People of Mexican origin or descent began to come to St. Paul around the time of World War I. Oftentimes they were migrant agricultural workers who found reasons to stay year-round, working in the railroads, local shops and factories, or the South St. Paul stockyards. Most of them lived on the West Side flats, and some St. Paul families with Spanish surnames have been here for nearly a century. For decades they made up at best an urban village; around seventy people in 1920, six hundred and thirty by 1930, and up to a thousand -- a quarter of the Flats’ population -- by 1940.
The community remained small until the 1980s, when immigration picked up again, from Mexico and also Central America. Neighborhood House, founded in 1890 as a settlement house for Jewish immigrants, changed with the times, and it has been important to the Spanish-speaking community for the better part of a century. It is housed now in the Wellstone Center, immediately north of El Burrito Market. More vital still has been Our Lady of Guadalupe Church, founded in 1931 at 186 Fairfield, in the heart of the flats, and still offering Mass in Spanish at its newer location at the far eastern edge of the West Side.
Two commercial establishments, the restaurant Boca Chica (the Frias family, 1964) and the grocery, El Burrito Market (the Silva family, 1979), have been St. Paul fixtures for nearly two generations. They are now St. Paul institutions, well known all around the city. Along Wabasha/Cesar Chavez, the number of Latino-owned businesses has grown and grown, with the area now called District del Sol.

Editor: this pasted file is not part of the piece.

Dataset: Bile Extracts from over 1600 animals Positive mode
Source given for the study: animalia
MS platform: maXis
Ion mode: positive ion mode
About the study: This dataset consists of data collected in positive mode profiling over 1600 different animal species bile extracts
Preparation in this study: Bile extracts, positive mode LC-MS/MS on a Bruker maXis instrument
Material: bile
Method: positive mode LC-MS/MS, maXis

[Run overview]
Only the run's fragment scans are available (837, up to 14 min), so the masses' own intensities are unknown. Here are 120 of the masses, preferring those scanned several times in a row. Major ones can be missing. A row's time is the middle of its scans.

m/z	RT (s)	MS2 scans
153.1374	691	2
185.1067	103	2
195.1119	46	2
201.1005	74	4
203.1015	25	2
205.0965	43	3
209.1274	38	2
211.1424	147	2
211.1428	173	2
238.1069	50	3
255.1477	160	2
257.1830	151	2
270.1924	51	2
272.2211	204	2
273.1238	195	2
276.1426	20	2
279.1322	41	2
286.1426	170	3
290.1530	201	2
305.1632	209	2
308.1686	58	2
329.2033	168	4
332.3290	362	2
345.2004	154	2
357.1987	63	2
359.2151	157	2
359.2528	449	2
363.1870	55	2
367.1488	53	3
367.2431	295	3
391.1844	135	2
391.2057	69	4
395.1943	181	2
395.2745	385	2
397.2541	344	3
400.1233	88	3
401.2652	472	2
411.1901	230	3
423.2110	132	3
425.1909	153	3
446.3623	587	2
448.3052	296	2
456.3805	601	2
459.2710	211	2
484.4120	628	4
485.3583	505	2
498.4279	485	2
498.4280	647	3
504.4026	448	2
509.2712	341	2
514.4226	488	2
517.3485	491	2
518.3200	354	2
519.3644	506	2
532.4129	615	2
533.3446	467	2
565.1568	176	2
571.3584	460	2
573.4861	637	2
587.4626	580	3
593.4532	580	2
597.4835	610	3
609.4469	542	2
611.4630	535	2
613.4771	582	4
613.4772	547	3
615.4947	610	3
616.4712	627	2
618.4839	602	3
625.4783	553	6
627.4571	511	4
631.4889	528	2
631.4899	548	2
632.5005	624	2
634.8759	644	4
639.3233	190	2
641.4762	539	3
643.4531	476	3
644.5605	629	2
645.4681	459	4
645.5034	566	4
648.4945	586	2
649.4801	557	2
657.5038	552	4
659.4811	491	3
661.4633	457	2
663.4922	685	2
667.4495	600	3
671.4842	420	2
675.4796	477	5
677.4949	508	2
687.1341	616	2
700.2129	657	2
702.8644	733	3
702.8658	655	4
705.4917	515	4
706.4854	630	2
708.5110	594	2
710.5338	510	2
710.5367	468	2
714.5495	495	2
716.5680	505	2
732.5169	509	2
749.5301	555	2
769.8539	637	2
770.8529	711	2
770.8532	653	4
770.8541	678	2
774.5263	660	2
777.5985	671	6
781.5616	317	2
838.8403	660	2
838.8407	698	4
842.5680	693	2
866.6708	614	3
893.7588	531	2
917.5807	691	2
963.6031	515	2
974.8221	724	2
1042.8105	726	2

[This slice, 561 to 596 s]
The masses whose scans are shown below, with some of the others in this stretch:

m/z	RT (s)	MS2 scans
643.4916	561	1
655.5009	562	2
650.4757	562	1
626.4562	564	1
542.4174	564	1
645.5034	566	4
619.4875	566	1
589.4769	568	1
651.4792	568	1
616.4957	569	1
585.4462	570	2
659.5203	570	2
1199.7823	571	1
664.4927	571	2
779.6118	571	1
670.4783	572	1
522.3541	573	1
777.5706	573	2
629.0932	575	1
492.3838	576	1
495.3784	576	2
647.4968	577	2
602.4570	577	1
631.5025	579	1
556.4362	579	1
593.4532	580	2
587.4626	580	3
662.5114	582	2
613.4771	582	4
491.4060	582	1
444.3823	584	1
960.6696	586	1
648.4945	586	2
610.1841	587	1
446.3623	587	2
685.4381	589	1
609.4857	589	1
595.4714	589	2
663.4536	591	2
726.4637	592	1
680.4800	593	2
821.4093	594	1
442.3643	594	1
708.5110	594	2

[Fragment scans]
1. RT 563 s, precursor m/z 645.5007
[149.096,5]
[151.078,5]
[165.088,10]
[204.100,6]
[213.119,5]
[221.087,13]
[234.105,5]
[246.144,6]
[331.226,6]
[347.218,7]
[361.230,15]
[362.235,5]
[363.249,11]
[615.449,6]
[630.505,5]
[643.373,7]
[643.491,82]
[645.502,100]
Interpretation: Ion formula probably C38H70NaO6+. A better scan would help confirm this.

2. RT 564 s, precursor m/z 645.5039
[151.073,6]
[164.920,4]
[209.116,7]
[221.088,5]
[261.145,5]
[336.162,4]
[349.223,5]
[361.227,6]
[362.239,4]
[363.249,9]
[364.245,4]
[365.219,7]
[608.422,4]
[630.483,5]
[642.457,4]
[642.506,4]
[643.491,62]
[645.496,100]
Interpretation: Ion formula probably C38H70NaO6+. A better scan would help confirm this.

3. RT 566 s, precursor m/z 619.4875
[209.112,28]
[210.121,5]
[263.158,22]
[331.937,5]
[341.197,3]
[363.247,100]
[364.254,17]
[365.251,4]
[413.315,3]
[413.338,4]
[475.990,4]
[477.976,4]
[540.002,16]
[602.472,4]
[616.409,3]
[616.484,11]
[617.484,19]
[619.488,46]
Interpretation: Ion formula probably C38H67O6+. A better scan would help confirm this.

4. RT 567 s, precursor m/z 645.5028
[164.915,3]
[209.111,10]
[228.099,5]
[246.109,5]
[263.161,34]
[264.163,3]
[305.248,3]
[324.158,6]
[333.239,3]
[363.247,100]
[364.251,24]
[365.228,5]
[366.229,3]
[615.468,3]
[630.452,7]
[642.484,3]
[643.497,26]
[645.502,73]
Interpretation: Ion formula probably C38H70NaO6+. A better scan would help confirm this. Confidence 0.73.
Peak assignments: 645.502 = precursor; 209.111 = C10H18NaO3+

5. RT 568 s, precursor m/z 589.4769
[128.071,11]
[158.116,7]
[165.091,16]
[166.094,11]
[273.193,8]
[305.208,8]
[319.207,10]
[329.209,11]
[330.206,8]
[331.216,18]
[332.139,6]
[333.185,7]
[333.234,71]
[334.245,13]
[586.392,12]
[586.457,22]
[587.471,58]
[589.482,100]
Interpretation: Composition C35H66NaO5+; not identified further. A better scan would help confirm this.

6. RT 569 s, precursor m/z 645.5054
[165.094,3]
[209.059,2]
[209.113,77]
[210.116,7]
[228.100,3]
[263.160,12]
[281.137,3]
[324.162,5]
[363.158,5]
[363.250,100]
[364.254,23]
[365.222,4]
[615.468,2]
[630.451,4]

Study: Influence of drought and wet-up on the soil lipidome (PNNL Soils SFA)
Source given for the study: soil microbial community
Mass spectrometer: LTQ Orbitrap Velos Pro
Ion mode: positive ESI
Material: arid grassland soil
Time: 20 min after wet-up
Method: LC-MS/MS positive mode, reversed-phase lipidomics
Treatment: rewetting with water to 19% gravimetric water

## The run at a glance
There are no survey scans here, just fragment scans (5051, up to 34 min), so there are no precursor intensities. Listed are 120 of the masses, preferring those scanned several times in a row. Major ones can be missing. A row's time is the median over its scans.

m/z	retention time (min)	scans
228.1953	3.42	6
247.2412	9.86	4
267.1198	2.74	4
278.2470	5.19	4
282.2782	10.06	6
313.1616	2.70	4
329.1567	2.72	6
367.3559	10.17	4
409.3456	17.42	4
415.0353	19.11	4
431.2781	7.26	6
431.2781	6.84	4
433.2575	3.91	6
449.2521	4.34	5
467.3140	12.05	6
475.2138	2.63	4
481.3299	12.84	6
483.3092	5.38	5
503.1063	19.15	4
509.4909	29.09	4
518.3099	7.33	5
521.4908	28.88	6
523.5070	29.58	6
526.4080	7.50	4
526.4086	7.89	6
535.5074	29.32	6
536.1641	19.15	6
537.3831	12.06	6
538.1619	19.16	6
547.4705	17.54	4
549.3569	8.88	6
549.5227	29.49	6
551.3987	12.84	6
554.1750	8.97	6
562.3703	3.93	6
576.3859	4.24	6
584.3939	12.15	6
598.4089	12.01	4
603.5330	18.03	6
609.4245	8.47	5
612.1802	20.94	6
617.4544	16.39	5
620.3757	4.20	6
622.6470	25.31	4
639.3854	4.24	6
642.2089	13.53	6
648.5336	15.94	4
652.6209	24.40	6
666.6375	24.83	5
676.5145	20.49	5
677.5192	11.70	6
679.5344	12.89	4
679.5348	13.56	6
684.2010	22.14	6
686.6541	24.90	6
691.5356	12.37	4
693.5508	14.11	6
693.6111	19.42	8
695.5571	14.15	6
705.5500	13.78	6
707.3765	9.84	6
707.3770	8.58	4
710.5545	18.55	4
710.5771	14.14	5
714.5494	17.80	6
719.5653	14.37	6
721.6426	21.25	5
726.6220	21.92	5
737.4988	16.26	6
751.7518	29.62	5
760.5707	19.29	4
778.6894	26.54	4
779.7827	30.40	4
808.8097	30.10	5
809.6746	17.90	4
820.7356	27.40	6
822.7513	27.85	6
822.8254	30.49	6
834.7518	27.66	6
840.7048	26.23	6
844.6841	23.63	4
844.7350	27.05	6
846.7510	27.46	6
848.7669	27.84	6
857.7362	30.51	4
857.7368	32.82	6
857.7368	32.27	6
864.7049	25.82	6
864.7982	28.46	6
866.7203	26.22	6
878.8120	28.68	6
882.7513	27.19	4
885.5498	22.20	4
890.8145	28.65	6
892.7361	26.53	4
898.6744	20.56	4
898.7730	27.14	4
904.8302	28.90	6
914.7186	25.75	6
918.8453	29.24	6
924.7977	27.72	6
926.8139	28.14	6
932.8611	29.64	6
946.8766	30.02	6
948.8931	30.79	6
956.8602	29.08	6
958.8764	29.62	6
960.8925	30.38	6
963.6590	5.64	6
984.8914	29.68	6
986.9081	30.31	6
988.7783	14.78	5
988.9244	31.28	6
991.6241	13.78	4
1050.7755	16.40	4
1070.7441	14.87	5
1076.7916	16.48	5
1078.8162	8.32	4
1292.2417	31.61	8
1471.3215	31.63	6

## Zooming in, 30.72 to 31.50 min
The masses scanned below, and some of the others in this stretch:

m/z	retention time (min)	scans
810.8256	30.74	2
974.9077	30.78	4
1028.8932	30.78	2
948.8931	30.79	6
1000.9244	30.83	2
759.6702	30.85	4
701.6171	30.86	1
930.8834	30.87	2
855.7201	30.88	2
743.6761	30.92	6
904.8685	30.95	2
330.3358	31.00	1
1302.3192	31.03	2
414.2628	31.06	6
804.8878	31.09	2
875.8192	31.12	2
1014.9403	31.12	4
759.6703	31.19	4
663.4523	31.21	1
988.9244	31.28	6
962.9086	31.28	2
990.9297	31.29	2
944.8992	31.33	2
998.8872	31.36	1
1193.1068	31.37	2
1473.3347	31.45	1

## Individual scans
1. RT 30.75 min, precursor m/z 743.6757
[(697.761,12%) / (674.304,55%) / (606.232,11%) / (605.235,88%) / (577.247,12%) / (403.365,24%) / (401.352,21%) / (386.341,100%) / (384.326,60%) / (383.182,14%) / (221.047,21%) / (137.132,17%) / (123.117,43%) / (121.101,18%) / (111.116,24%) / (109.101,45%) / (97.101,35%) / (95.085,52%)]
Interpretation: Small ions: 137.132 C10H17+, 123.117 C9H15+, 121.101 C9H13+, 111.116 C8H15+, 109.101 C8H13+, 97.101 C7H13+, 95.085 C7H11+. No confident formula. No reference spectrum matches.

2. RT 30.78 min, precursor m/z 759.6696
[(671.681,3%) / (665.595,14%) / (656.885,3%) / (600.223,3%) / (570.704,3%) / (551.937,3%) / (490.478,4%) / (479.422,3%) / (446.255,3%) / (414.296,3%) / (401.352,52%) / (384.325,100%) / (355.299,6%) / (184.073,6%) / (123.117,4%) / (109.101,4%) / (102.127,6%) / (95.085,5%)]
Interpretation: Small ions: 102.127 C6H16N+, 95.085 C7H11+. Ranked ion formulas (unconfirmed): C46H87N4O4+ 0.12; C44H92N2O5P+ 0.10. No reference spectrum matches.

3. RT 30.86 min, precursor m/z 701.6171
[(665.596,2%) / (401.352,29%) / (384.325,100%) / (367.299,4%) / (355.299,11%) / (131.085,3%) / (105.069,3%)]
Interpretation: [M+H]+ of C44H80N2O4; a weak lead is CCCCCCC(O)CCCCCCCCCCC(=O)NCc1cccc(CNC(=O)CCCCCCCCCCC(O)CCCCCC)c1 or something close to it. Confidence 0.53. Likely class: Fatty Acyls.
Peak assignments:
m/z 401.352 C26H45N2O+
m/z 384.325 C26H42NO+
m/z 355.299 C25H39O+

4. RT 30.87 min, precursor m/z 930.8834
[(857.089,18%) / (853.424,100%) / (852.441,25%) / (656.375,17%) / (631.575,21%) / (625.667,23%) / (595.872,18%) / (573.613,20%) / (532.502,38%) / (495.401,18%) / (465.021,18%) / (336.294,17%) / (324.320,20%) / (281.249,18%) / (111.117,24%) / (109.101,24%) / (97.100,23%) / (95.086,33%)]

Cinco de Mayo, a holiday celebrated more in the United States than in Mexico, commemorates the 1863 Battle of Puebla, in which Mexican forces defeated the French. In this country it has become an occasion to celebrate Mexican culture and presence. St. Paul’s Cinco de Mayo celebration, centered in District del Sol, has become one of the biggest in the United States.
In an act of cultural and architectural syncretism, the chief landmark of this part of town is the tower in the housing development along Wabasha, called Torre de San Miguel. It is all that remains of the demolished Irish Catholic St. Michael's Church (founded 1868), but its origin is remembered by few. It is a symbol now of St. Paul's now prominent Latino population – as of 2010, nearly 10% of the city's 285,000 people.